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LET’S STUDY ONKELOS

A Guide for Rabbis, Teachers and Torah Students to Study and Teach the Parashat
Hashavua through the Eyes of its Most Important Translator

By Stanley M. Wagner and Israel Drazin

Based on the five volume, Onkelos on the Torah (Genesis-Deuteronomy), Understanding the
Bible Text, by Israel Drazin and Stanley M. Wagner, published by Gefen Publishing House,
Jerusalem/New York, 2006-2010.

STUDY GUIDE

VAYECHEE (CHAPTER 47:28–50:26)

SUMMARY OF THE TORAH PORTION

Jacob is about to die and Joseph promises him that he will be buried in Hebron and
not in Egypt; Joseph takes his two sons to Jacob to be blessed; Jacob gives a favored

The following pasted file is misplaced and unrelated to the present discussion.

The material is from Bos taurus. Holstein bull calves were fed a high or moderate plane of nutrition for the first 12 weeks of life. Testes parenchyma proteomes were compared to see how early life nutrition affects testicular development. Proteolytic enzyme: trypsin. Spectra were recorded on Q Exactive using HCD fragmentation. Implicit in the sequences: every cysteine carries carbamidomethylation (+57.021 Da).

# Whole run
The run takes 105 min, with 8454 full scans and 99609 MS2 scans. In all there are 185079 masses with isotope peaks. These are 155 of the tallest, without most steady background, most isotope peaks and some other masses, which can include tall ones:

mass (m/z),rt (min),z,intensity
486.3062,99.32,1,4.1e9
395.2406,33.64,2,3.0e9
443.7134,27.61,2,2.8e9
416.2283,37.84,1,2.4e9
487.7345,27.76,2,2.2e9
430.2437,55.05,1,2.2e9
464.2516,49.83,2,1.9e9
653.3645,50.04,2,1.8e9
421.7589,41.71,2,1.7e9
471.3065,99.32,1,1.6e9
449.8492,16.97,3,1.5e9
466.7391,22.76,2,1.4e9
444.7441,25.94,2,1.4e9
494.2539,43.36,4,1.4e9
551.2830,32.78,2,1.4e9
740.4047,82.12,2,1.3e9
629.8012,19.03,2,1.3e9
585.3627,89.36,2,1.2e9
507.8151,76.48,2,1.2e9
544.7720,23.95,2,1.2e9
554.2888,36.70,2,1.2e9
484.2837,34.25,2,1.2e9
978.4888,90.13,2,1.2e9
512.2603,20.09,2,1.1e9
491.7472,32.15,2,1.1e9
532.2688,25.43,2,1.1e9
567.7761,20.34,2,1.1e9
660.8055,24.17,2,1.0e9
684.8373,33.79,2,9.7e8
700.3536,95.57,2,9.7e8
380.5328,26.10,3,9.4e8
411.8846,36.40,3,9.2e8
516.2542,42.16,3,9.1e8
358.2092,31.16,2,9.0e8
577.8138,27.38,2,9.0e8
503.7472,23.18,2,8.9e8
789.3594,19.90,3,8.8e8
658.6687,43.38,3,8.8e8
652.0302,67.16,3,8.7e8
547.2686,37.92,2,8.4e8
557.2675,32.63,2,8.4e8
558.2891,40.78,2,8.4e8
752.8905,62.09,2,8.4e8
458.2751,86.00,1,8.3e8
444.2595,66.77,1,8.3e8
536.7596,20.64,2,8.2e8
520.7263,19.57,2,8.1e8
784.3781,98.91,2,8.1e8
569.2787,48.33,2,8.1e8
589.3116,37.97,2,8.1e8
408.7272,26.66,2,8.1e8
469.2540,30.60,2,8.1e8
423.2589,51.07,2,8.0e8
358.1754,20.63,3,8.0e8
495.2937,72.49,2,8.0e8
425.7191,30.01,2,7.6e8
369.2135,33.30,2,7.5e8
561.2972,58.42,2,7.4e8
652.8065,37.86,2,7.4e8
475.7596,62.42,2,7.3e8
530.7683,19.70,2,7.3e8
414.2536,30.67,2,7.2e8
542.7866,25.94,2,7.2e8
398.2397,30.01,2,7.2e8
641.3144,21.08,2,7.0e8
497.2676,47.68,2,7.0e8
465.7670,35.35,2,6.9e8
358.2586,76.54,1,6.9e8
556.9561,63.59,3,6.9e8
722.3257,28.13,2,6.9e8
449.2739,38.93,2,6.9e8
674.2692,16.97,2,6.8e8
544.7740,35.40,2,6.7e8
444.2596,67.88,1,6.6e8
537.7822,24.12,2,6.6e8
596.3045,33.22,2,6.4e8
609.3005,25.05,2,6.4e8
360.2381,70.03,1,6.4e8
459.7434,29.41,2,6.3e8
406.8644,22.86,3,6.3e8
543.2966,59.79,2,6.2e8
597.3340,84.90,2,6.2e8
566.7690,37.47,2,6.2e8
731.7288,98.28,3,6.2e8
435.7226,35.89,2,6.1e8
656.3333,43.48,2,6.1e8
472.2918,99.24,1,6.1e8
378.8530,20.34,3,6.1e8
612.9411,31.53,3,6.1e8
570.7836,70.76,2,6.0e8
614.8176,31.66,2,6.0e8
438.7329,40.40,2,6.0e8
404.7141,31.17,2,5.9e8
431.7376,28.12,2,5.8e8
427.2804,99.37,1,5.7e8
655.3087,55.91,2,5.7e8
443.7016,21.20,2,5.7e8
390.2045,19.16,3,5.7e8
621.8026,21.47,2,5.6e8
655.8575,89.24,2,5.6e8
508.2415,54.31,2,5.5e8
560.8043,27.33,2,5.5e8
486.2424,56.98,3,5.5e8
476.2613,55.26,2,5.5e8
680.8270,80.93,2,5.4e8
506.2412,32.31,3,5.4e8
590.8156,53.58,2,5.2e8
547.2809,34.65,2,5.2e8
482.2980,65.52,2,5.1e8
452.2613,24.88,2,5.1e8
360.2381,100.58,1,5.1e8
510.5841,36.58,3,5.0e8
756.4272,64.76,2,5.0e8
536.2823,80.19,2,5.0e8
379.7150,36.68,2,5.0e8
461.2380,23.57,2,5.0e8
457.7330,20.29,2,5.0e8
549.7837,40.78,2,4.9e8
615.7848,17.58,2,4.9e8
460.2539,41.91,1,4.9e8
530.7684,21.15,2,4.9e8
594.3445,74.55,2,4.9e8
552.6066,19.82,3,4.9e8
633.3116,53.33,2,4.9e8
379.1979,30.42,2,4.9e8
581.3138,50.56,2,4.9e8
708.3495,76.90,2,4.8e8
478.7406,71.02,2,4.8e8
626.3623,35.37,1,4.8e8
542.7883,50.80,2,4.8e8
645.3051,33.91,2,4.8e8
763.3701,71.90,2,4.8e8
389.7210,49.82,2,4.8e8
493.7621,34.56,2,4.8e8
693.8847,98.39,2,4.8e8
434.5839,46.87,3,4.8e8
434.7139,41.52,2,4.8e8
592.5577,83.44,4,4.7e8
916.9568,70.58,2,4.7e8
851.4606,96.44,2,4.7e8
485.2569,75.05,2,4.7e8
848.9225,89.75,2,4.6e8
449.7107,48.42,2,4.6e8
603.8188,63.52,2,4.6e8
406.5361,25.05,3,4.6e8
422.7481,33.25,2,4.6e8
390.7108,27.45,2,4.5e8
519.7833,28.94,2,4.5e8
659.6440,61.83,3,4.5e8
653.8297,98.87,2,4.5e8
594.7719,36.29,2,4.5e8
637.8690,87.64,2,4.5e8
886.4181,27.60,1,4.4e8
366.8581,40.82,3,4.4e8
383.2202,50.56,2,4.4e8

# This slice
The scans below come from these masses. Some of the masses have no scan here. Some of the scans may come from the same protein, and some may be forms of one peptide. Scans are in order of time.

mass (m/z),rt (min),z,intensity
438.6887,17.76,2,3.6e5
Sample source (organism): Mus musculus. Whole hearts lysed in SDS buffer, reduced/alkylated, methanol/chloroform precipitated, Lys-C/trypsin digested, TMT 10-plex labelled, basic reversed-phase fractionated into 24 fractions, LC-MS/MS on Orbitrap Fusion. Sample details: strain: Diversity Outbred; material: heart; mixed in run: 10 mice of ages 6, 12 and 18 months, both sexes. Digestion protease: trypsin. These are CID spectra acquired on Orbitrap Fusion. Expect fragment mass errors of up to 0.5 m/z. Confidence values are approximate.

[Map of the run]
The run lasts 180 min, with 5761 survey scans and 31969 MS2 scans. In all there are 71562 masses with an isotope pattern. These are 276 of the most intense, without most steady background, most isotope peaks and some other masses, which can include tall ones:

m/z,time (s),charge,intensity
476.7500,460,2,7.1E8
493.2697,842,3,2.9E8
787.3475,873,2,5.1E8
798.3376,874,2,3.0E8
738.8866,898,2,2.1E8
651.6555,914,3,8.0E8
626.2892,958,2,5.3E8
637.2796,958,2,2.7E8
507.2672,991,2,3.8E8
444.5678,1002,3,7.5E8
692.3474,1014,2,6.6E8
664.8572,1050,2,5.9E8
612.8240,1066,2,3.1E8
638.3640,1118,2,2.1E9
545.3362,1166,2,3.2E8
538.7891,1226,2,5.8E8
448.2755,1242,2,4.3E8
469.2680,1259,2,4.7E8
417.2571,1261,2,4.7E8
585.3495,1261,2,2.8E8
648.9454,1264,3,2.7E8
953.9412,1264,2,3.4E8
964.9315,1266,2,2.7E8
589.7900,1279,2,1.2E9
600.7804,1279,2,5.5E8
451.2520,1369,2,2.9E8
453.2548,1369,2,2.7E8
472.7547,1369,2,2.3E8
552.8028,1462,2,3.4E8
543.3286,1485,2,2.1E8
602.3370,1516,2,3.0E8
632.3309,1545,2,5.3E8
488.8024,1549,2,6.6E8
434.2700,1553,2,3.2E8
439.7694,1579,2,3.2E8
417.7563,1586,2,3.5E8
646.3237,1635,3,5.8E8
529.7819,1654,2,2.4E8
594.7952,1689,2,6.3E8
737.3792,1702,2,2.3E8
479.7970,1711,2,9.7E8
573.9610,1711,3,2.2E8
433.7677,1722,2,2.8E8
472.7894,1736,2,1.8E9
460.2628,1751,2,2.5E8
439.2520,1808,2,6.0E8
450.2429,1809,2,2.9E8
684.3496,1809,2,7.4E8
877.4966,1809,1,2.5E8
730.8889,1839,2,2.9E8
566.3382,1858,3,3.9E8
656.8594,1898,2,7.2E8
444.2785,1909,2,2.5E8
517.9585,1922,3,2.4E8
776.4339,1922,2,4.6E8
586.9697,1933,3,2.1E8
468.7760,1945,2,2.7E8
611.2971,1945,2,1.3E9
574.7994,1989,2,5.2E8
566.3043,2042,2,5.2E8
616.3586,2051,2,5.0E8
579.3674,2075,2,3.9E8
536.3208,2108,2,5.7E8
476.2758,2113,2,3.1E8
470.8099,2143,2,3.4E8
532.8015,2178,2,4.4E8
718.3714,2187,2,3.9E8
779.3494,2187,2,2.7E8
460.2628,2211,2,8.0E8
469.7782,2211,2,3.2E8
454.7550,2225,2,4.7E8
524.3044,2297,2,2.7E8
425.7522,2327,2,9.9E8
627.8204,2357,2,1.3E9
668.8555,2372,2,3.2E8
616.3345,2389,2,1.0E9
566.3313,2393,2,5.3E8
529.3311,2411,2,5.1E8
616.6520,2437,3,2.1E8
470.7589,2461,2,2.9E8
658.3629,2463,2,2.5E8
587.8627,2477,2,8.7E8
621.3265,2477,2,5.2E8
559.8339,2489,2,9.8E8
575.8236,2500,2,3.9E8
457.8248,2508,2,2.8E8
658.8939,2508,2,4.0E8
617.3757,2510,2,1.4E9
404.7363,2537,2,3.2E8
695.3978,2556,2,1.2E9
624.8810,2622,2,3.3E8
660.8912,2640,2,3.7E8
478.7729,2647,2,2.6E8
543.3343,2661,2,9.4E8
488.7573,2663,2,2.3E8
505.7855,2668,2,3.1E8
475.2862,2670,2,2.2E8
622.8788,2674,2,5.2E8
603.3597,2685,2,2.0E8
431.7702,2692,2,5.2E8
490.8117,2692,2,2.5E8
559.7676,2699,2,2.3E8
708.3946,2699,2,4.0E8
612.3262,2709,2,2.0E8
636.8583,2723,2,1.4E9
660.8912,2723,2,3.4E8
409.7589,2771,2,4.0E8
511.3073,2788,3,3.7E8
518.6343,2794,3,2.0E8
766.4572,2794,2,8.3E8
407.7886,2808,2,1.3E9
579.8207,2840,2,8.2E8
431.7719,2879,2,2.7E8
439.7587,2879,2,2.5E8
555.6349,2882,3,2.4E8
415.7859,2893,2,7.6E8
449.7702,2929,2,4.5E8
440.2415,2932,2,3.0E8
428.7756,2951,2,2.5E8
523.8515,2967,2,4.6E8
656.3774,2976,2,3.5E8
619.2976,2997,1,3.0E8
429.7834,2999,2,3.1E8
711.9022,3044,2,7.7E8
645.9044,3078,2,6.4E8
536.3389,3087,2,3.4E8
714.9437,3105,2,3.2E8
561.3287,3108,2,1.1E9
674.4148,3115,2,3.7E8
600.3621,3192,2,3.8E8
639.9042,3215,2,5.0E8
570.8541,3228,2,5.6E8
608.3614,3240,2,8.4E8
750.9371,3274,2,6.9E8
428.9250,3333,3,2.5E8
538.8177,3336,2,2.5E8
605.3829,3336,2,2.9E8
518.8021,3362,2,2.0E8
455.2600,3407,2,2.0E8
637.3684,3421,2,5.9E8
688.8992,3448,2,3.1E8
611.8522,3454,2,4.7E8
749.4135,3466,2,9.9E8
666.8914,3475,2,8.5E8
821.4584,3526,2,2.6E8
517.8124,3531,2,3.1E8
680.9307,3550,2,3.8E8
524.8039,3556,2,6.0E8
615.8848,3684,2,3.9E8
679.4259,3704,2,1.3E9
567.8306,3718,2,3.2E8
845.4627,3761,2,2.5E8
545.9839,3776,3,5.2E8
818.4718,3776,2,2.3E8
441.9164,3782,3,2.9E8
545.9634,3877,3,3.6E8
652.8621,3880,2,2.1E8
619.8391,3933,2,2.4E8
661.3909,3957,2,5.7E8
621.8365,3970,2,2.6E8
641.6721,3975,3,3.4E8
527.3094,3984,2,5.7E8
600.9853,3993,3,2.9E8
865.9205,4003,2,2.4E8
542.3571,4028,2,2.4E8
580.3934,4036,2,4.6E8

blessing to Ephraim, Joseph’s second-born; Jacob assembles his sons and blesses each
one separately; Jacob dies and Pharaoh grants Joseph permission to bury him in
Canaan; Joseph dies and is buried in Egypt.

ONKELOS REFERS TO THE MESSIAH, OR DOES IT?

The book of Genesis ends with one of the most difficult chapters in the Pentateuch.
Our commentary on 49:1, “JACOB” (page 333),1 describes its complexity:
JACOB. Genesis 49, like Exodus 15, Numbers 23 and 24, and Deuteronomy 32 and 33,
is a poetic narrative filled with ambiguous and obscure metaphors. In the twenty-five
passages of Jacob’s testament to his children (49:3–27), we find many unusual and
difficult terms, and words that are omitted in order to heighten poetic sounds. There
are passages that present difficulties in determining whether Jacob is speaking of the
past, present, or future, and whether he is referring to his children or their
descendants. The Onkelos Targum paraphrases almost every phrase of twenty-three
of the twenty-five passages. While it is clear that the paraphrase is attempting to

1
All page numbers refer to the Onkelos on the Torah volume.